How Excessive Consumption Drives A Neurological State Of Emptiness.
Ruben Smit - March 16, 2020
A neurological perspective on the enlightenment we're so desperately looking for.
In the most basic explanation, there are two (we leave oxytocin out of the equation) neurotransmitters that regulate mood and emotional well-being: dopamine and serotonin.
Dopamine comes from the brain and plays a central role in the reward system, controlling desire, motivation and cravings. Serotonin is situates in the gut and -next to being very important for digestion-, regulates mood and emotions, cognitions and concentration. Slichtly simplistic said: Dopamine is short term, Serotonin is long term. Dopamine is reward, serotonin is happiness.
Overly stimulating dopamine, causes levels of serotonin to go down, and this is where it all goes wrong. It leaves an empty feeling "in the gut" and a craving for more. And obviously, going for more only inhibits serotonin even further. Creating a state of anxiety that inhibits both.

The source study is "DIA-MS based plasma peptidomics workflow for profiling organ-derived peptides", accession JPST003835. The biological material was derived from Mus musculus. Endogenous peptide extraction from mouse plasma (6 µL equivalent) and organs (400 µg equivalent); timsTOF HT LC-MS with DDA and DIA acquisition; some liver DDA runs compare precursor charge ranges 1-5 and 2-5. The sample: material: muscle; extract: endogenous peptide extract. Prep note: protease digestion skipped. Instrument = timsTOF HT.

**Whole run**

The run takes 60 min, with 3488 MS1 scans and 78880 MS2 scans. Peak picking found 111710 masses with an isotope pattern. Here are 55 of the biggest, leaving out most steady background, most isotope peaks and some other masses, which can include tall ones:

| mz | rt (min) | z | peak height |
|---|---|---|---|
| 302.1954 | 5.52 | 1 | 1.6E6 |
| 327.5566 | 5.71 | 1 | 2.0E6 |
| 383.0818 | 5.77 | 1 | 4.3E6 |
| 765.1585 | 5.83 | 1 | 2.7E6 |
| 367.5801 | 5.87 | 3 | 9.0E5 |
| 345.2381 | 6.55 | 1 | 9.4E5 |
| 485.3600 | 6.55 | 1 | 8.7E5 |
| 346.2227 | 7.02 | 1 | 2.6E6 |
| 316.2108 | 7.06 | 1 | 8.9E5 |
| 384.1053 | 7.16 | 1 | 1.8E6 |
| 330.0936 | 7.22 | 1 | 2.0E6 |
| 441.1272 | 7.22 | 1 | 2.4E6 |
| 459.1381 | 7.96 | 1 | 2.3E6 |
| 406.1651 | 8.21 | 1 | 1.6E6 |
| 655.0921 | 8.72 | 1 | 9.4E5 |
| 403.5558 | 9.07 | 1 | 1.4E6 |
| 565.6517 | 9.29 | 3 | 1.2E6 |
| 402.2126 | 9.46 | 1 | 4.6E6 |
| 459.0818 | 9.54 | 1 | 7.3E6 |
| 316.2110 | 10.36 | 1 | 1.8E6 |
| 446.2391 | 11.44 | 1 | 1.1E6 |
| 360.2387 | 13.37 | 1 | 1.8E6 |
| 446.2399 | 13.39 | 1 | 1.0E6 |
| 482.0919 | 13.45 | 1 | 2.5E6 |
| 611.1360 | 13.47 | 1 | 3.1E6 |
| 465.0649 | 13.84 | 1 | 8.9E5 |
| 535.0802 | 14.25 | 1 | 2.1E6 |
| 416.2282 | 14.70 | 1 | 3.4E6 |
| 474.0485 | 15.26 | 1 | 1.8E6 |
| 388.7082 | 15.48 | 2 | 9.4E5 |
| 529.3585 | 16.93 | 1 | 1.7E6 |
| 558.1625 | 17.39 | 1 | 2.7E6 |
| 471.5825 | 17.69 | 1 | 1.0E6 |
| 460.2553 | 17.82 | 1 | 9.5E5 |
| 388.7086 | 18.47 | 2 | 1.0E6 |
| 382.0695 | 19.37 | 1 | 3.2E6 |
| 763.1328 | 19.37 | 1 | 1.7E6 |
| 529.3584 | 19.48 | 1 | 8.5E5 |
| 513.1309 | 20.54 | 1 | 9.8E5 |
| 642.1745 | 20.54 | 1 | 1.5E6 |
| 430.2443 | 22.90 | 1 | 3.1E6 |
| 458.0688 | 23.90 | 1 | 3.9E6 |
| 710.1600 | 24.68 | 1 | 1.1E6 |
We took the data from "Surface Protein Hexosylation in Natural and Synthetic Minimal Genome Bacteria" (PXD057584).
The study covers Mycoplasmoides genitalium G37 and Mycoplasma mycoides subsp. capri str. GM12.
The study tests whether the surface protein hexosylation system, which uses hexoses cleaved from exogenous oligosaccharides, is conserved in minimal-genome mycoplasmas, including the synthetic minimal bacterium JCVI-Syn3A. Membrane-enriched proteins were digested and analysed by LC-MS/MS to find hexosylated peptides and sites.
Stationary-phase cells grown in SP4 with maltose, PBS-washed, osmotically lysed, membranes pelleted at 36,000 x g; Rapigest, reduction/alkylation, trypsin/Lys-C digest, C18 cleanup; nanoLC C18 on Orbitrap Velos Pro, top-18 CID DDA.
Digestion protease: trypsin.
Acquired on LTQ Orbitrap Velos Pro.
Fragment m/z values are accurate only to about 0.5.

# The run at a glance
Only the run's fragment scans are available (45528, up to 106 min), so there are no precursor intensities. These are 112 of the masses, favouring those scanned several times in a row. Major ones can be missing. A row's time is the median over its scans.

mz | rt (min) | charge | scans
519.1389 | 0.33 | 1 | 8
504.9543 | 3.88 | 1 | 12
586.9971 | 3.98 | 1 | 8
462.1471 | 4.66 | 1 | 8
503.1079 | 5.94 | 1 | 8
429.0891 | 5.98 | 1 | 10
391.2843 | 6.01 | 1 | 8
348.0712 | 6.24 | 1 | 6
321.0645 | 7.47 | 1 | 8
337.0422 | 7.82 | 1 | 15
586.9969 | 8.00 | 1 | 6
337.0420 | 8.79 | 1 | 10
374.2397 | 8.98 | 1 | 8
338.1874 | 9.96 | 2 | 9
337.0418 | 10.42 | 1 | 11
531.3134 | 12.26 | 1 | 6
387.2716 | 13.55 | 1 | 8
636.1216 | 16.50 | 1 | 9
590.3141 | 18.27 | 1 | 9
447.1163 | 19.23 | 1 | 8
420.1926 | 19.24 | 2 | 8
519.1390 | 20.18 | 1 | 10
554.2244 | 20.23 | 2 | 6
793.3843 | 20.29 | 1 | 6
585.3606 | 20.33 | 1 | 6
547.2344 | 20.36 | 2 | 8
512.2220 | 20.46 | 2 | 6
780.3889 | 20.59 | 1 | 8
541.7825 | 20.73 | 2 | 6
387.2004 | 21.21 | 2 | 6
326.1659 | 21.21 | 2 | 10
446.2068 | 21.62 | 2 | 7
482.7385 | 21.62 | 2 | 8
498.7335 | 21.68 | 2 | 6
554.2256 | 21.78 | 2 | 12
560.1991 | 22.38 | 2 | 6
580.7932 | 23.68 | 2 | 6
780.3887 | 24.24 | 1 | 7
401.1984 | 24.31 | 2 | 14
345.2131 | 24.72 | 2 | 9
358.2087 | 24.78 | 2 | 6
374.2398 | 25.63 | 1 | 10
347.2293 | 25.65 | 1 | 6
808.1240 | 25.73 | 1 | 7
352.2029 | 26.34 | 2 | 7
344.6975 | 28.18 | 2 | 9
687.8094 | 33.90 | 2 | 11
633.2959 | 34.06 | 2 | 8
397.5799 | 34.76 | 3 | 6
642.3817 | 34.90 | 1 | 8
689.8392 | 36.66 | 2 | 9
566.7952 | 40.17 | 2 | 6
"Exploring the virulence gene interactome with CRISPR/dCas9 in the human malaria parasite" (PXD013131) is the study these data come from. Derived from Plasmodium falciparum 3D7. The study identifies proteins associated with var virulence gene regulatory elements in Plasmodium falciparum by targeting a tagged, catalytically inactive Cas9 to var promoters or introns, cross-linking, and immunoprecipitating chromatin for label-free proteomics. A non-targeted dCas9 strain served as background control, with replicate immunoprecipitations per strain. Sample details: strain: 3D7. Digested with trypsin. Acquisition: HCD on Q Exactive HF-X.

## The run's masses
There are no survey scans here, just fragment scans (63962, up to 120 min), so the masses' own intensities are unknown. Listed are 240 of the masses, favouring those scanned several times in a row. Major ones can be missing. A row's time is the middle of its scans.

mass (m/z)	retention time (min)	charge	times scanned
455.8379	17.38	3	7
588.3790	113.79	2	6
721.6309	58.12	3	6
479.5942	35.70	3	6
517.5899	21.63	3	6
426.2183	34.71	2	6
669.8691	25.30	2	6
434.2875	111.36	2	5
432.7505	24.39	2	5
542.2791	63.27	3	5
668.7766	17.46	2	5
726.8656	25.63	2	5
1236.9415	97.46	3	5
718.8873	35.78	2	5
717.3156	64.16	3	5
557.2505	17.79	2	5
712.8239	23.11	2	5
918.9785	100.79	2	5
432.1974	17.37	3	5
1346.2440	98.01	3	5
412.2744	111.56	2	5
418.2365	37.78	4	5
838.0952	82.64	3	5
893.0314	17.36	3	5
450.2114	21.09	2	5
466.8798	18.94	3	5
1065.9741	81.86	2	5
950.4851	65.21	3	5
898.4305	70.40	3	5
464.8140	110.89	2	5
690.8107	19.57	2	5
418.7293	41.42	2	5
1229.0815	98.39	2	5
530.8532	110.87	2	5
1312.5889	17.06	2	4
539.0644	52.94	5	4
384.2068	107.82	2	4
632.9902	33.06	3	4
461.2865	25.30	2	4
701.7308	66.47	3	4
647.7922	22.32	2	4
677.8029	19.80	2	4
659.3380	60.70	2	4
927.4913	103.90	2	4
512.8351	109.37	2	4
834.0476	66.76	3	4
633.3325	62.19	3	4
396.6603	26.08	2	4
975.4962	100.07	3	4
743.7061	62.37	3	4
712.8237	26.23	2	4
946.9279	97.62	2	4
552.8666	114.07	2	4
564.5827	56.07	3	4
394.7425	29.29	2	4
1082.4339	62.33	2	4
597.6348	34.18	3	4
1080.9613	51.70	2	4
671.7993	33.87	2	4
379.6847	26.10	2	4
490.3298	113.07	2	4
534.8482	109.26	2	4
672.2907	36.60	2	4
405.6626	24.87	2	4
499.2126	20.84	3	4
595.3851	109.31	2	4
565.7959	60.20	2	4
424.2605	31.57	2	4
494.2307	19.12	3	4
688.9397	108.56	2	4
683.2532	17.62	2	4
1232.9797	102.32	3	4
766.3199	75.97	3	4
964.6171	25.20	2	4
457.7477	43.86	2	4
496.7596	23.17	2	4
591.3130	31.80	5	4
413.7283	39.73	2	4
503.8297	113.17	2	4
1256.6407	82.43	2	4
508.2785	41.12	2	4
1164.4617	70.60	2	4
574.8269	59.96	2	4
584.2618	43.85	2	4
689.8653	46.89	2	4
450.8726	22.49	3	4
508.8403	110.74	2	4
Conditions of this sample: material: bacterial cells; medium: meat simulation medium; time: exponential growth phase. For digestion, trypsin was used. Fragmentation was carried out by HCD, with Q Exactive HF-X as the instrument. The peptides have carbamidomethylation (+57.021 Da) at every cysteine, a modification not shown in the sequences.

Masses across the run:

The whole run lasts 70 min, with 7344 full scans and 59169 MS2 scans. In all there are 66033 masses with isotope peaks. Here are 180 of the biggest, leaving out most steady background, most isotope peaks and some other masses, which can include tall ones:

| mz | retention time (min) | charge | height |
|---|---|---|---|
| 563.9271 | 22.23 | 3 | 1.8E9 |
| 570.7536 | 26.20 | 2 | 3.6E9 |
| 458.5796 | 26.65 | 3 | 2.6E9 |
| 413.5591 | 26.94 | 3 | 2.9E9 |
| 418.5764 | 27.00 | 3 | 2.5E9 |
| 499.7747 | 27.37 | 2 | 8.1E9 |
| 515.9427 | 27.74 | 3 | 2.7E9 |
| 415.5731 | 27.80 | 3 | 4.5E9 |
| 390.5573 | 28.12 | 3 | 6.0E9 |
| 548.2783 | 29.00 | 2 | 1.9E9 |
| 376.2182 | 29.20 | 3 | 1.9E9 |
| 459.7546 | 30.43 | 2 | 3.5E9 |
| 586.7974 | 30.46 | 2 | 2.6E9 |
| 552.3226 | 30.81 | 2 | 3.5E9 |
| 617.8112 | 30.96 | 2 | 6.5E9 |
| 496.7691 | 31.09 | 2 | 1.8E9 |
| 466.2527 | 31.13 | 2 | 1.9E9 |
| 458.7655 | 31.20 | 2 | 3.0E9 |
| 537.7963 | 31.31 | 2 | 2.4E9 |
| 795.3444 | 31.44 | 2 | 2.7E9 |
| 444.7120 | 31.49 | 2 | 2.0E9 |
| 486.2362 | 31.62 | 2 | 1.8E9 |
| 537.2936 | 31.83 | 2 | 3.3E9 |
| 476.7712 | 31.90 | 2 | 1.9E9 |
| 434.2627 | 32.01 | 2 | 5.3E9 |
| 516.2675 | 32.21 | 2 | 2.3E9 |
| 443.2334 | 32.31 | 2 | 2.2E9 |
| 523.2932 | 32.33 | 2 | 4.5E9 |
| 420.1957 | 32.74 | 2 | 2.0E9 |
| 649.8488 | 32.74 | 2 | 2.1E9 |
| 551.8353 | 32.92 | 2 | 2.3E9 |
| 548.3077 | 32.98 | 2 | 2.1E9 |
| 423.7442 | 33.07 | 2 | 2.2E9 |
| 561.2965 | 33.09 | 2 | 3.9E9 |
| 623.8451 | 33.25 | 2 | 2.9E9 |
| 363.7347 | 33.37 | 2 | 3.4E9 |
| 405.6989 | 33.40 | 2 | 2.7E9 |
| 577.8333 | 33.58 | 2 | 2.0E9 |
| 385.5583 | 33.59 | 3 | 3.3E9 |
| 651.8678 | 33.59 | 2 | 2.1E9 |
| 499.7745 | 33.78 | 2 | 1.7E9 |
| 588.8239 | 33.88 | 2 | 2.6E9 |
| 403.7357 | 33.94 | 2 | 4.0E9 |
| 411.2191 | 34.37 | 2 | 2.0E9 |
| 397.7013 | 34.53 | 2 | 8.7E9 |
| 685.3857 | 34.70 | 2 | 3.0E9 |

Our modern-day society revolves around excessive consumption.
This includes, but is not limited to, alcohol abuse, gambling, trading, fast food, social media, sugar, unboxing, on-demand purchases, consumer identities, fast fashion, likes and shares, traveling, selfies, gaming, unlimited timelines, insta stories, eating. These are powerfully amplified by simple advertising techniques, and behavioral mechanisms, playing into the innate desire for identity building and the rapidly addopted lifestyles of immediate gratification. Creating a race to the bottom few people realize they're in.
So even though most of us don't know that much of our state of emptiness has been fuelled by this simple cognitive downward spiral, we do started "feeling something in the gut". Exsessive consumption leaves us indifferent and empty, and we’re actively starting to look for a way out.
Looking for a better neurological balance. Searching for a more enlightened reality.